US6106941 *Jul 29, 1998Aug 22, 2000Adco Products, Inc.Tape for adhering polar surfaces to nonpolar surfaces comprising non-polar adhesive layer for bonding to a nonpolar surface; and polar adhesive layer bonded to the nonpolar adhesive layer for bonding to polar surface; weatherstripping
US6207764 *Apr 26, 1995Mar 27, 2001Monsanto CompanyHalogenated elastomer compositions
US6228978Jun 19, 1998May 8, 2001Exxon Mobil Chemical Patents IncStar-branched polymer with dendrimer core
US6255389 *Aug 27, 1998Jul 3, 2001Advanced Elastomer Systems, L.P.Cured blend of a poly-a-olefin together with a copolymer comprising an isoolefin, a polyunsaturated olefin and a branching agent; melt processability, molding materials
US6323433 *May 7, 1999Nov 27, 2001Pass & Seymour, Inc.Connector grommet
US6326426 *Jan 13, 1995Dec 4, 2001Advanced Elastomer Systems, L.P.Polyolefin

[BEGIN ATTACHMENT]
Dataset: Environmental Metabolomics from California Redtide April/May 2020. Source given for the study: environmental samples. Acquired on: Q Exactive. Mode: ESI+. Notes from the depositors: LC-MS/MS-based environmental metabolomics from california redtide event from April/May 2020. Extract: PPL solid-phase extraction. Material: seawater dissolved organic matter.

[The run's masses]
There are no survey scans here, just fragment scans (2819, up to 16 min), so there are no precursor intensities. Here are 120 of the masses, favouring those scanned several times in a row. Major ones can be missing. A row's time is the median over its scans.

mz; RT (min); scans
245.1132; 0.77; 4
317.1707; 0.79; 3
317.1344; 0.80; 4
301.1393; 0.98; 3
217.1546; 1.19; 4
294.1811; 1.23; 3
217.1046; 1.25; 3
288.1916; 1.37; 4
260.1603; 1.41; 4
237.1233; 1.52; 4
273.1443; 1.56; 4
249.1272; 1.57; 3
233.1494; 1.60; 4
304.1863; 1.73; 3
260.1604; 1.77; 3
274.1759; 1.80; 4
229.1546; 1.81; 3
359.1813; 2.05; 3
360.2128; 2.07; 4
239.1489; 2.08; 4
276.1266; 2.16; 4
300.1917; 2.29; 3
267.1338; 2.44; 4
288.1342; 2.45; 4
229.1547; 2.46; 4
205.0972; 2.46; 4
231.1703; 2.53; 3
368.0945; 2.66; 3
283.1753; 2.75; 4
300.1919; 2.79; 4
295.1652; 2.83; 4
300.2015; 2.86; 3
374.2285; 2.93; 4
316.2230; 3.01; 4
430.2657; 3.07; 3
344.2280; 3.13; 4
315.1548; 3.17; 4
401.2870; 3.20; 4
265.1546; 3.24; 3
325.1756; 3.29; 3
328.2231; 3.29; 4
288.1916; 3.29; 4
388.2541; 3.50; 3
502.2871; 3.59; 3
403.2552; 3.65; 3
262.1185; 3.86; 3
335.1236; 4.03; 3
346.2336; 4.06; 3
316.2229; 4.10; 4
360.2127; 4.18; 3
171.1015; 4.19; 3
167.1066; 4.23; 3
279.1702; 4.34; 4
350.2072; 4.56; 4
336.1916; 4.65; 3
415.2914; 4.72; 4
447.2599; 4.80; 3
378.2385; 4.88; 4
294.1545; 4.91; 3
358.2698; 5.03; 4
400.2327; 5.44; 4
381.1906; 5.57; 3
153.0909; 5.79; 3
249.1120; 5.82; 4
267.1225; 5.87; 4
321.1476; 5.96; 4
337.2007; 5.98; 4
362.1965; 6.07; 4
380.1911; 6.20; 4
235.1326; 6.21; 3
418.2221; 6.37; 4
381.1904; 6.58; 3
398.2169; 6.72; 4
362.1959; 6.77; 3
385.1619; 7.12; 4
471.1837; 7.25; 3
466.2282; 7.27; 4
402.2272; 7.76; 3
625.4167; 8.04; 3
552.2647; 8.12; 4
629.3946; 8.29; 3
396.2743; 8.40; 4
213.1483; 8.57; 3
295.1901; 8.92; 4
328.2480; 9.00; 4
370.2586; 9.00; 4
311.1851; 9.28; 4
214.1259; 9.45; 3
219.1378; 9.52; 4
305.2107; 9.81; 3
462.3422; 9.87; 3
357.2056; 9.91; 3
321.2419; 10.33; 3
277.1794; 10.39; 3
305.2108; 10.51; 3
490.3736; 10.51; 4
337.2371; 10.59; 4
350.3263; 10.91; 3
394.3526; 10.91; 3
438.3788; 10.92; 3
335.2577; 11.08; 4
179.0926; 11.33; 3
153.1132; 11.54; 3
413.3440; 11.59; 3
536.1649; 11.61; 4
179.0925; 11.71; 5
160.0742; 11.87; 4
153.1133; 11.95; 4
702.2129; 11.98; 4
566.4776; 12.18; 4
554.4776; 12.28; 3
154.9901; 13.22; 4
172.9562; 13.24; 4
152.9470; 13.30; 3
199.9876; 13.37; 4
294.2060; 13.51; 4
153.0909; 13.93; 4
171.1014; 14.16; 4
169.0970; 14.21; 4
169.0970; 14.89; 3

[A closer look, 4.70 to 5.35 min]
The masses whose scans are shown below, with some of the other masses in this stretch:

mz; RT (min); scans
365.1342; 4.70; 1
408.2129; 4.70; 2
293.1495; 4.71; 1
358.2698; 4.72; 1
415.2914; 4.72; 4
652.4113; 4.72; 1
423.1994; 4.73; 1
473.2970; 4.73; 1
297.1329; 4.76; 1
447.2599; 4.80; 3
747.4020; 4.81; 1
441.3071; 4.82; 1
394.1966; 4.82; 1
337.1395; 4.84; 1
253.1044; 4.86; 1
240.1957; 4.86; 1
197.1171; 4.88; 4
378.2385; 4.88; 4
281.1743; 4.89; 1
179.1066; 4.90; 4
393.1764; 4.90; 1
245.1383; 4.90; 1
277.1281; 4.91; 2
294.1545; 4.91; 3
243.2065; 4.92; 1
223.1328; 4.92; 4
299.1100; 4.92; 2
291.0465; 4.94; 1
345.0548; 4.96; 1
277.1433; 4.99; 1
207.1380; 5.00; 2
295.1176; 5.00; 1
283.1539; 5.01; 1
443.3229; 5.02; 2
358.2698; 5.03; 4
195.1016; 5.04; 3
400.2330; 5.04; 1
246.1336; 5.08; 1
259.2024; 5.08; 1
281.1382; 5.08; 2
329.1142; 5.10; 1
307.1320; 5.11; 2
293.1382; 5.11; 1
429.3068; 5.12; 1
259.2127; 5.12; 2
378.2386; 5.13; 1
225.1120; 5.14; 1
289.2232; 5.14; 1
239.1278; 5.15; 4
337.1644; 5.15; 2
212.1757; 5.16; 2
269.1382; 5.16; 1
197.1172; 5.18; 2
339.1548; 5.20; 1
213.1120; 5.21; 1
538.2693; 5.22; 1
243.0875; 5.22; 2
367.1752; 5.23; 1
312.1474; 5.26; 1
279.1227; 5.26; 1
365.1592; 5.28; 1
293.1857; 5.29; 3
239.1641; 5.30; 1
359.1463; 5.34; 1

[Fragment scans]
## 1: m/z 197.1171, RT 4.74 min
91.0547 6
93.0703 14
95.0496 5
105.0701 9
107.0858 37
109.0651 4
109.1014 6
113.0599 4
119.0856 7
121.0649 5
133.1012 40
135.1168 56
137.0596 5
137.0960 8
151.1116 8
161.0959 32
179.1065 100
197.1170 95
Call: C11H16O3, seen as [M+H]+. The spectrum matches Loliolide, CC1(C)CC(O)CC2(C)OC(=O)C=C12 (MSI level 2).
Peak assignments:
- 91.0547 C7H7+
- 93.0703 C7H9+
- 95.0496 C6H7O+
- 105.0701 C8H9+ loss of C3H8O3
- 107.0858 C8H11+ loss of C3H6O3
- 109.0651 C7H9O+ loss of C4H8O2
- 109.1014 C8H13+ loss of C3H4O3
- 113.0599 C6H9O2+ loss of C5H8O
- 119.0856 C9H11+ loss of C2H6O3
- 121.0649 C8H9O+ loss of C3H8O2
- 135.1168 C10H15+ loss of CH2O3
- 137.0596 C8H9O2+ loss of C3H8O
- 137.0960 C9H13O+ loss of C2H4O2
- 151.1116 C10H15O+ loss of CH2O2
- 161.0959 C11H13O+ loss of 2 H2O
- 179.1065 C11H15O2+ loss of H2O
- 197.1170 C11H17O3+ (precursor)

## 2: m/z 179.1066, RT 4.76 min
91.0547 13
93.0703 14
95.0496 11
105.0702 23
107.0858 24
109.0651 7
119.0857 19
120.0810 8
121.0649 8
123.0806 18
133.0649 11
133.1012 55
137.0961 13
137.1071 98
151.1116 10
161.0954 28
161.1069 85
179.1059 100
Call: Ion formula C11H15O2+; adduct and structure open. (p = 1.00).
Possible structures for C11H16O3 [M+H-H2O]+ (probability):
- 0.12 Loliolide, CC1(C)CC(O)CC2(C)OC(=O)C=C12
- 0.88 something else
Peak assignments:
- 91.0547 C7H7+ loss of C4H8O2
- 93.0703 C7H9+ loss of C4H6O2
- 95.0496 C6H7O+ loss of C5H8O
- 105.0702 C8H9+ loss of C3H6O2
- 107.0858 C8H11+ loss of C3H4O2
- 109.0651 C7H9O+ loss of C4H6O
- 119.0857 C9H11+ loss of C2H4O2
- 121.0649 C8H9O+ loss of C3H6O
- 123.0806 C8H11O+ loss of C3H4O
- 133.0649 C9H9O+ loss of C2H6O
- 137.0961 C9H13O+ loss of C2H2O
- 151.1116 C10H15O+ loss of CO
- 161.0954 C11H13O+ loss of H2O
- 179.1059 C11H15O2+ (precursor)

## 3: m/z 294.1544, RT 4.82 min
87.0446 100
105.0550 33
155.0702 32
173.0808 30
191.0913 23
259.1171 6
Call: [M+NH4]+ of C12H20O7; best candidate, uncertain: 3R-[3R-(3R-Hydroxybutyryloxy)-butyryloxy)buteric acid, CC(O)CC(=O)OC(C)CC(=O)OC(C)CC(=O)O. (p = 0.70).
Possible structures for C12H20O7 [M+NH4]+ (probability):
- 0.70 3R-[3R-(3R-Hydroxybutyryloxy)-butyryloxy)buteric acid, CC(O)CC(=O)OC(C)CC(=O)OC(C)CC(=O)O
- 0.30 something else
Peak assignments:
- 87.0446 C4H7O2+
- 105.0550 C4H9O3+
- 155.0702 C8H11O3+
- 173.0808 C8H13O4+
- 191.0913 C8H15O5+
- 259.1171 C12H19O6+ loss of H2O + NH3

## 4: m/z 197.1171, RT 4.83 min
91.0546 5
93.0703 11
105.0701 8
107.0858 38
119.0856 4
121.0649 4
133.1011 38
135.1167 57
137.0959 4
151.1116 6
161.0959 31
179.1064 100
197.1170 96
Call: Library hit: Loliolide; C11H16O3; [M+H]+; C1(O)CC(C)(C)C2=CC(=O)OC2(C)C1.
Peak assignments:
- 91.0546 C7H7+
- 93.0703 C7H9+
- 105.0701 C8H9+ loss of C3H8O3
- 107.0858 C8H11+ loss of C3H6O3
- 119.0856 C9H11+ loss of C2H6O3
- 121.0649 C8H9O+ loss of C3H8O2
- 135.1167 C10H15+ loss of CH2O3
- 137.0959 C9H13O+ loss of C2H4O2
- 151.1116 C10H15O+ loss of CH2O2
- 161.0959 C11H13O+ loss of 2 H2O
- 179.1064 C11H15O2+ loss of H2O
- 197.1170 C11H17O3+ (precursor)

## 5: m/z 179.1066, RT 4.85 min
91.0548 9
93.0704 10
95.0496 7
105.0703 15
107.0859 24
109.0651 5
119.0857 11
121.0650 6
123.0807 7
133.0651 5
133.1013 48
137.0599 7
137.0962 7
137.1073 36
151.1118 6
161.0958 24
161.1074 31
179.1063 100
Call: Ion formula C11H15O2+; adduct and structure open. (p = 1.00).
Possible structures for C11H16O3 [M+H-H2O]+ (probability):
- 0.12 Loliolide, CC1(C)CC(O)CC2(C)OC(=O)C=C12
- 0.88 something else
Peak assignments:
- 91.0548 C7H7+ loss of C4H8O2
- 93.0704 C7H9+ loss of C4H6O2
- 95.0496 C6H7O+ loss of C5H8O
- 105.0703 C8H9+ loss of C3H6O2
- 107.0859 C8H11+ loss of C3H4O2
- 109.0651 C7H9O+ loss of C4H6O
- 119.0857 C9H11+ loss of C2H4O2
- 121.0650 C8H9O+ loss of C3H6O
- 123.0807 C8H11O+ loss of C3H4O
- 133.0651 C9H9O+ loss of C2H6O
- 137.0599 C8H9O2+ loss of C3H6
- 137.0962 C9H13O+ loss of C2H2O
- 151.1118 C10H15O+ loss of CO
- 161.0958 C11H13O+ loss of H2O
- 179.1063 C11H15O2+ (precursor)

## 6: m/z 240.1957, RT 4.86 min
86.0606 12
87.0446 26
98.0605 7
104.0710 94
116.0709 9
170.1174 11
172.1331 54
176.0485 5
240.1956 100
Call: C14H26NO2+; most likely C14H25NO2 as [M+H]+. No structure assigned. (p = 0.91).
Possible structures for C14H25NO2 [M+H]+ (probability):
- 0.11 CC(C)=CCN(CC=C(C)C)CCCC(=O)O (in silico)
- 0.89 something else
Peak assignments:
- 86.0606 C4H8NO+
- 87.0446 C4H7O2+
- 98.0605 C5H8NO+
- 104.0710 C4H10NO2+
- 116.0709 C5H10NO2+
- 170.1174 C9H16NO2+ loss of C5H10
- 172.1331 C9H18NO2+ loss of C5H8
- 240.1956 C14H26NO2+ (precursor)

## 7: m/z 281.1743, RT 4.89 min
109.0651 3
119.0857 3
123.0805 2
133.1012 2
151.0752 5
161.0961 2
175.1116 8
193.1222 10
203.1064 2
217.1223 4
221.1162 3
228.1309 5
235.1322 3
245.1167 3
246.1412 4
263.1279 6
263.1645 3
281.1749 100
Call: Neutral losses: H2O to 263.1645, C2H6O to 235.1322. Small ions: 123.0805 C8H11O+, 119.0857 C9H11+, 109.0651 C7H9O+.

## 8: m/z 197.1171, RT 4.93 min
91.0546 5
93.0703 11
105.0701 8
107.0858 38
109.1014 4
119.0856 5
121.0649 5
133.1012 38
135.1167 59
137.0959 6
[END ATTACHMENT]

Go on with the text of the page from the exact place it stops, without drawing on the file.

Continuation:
US6710116 *Oct 18, 2000Mar 23, 2004Exxonmobil Chemical Patents Inc.Includes at least one copolymer of a c4 to c7 isoolefin and a para- alkylstyrene, silica and a high cis-polybutadiene rubber
US20040030036 *Oct 16, 2001Feb 12, 2004Waddell Walter H.Mixture of halogenated butyl rubber, filler and polybutylene oil; air barrier
US20040087704Oct 16, 2001May 6, 2004Jones Glenn E.Elastomeric composition
US20040132894Oct 16, 2001Jul 8, 2004Dias Anthony JayMixture of isobutylene copolymer and polybutylene; exfoliation; air barrier
US20050027062Aug 1, 2003Feb 3, 2005Waddell Walter HarveyElastomeric composition
DE1242116B *Feb 24, 1958Jun 8, 1967Gen Tire & Rubber CoLuftreifen, an dessen Innenseite der Laufflaeche ein Lochdichtungsstreifen befestigt ist
EP0102844A2Sep 5, 1983Mar 14, 1984Polysar LimitedInner liner for use in a tubeless pneumatic tire
EP0127998A2May 29, 1984Dec 12, 1984Polysar LimitedTubeless pneumatic tyre
EP0162201A2 *Feb 27, 1985Nov 27, 1985Combustion Engineering, Inc.Leak detection and apparatus
EP0296332B1Apr 22, 1988Oct 6, 1993Polysar LimitedHalobutyl elastomeric compositions
EP0314416A2Oct 24, 1988May 3, 1989Polysar LimitedImproved butyl rubber compositions
EP0320263B1Dec 8, 1988Mar 6, 1996Exxon Chemical Patents Inc.Improved processing isoolefin polymers
EP0376558B1Dec 14, 1989Mar 31, 1993Exxon Chemical Patents Inc.Air impermeable containers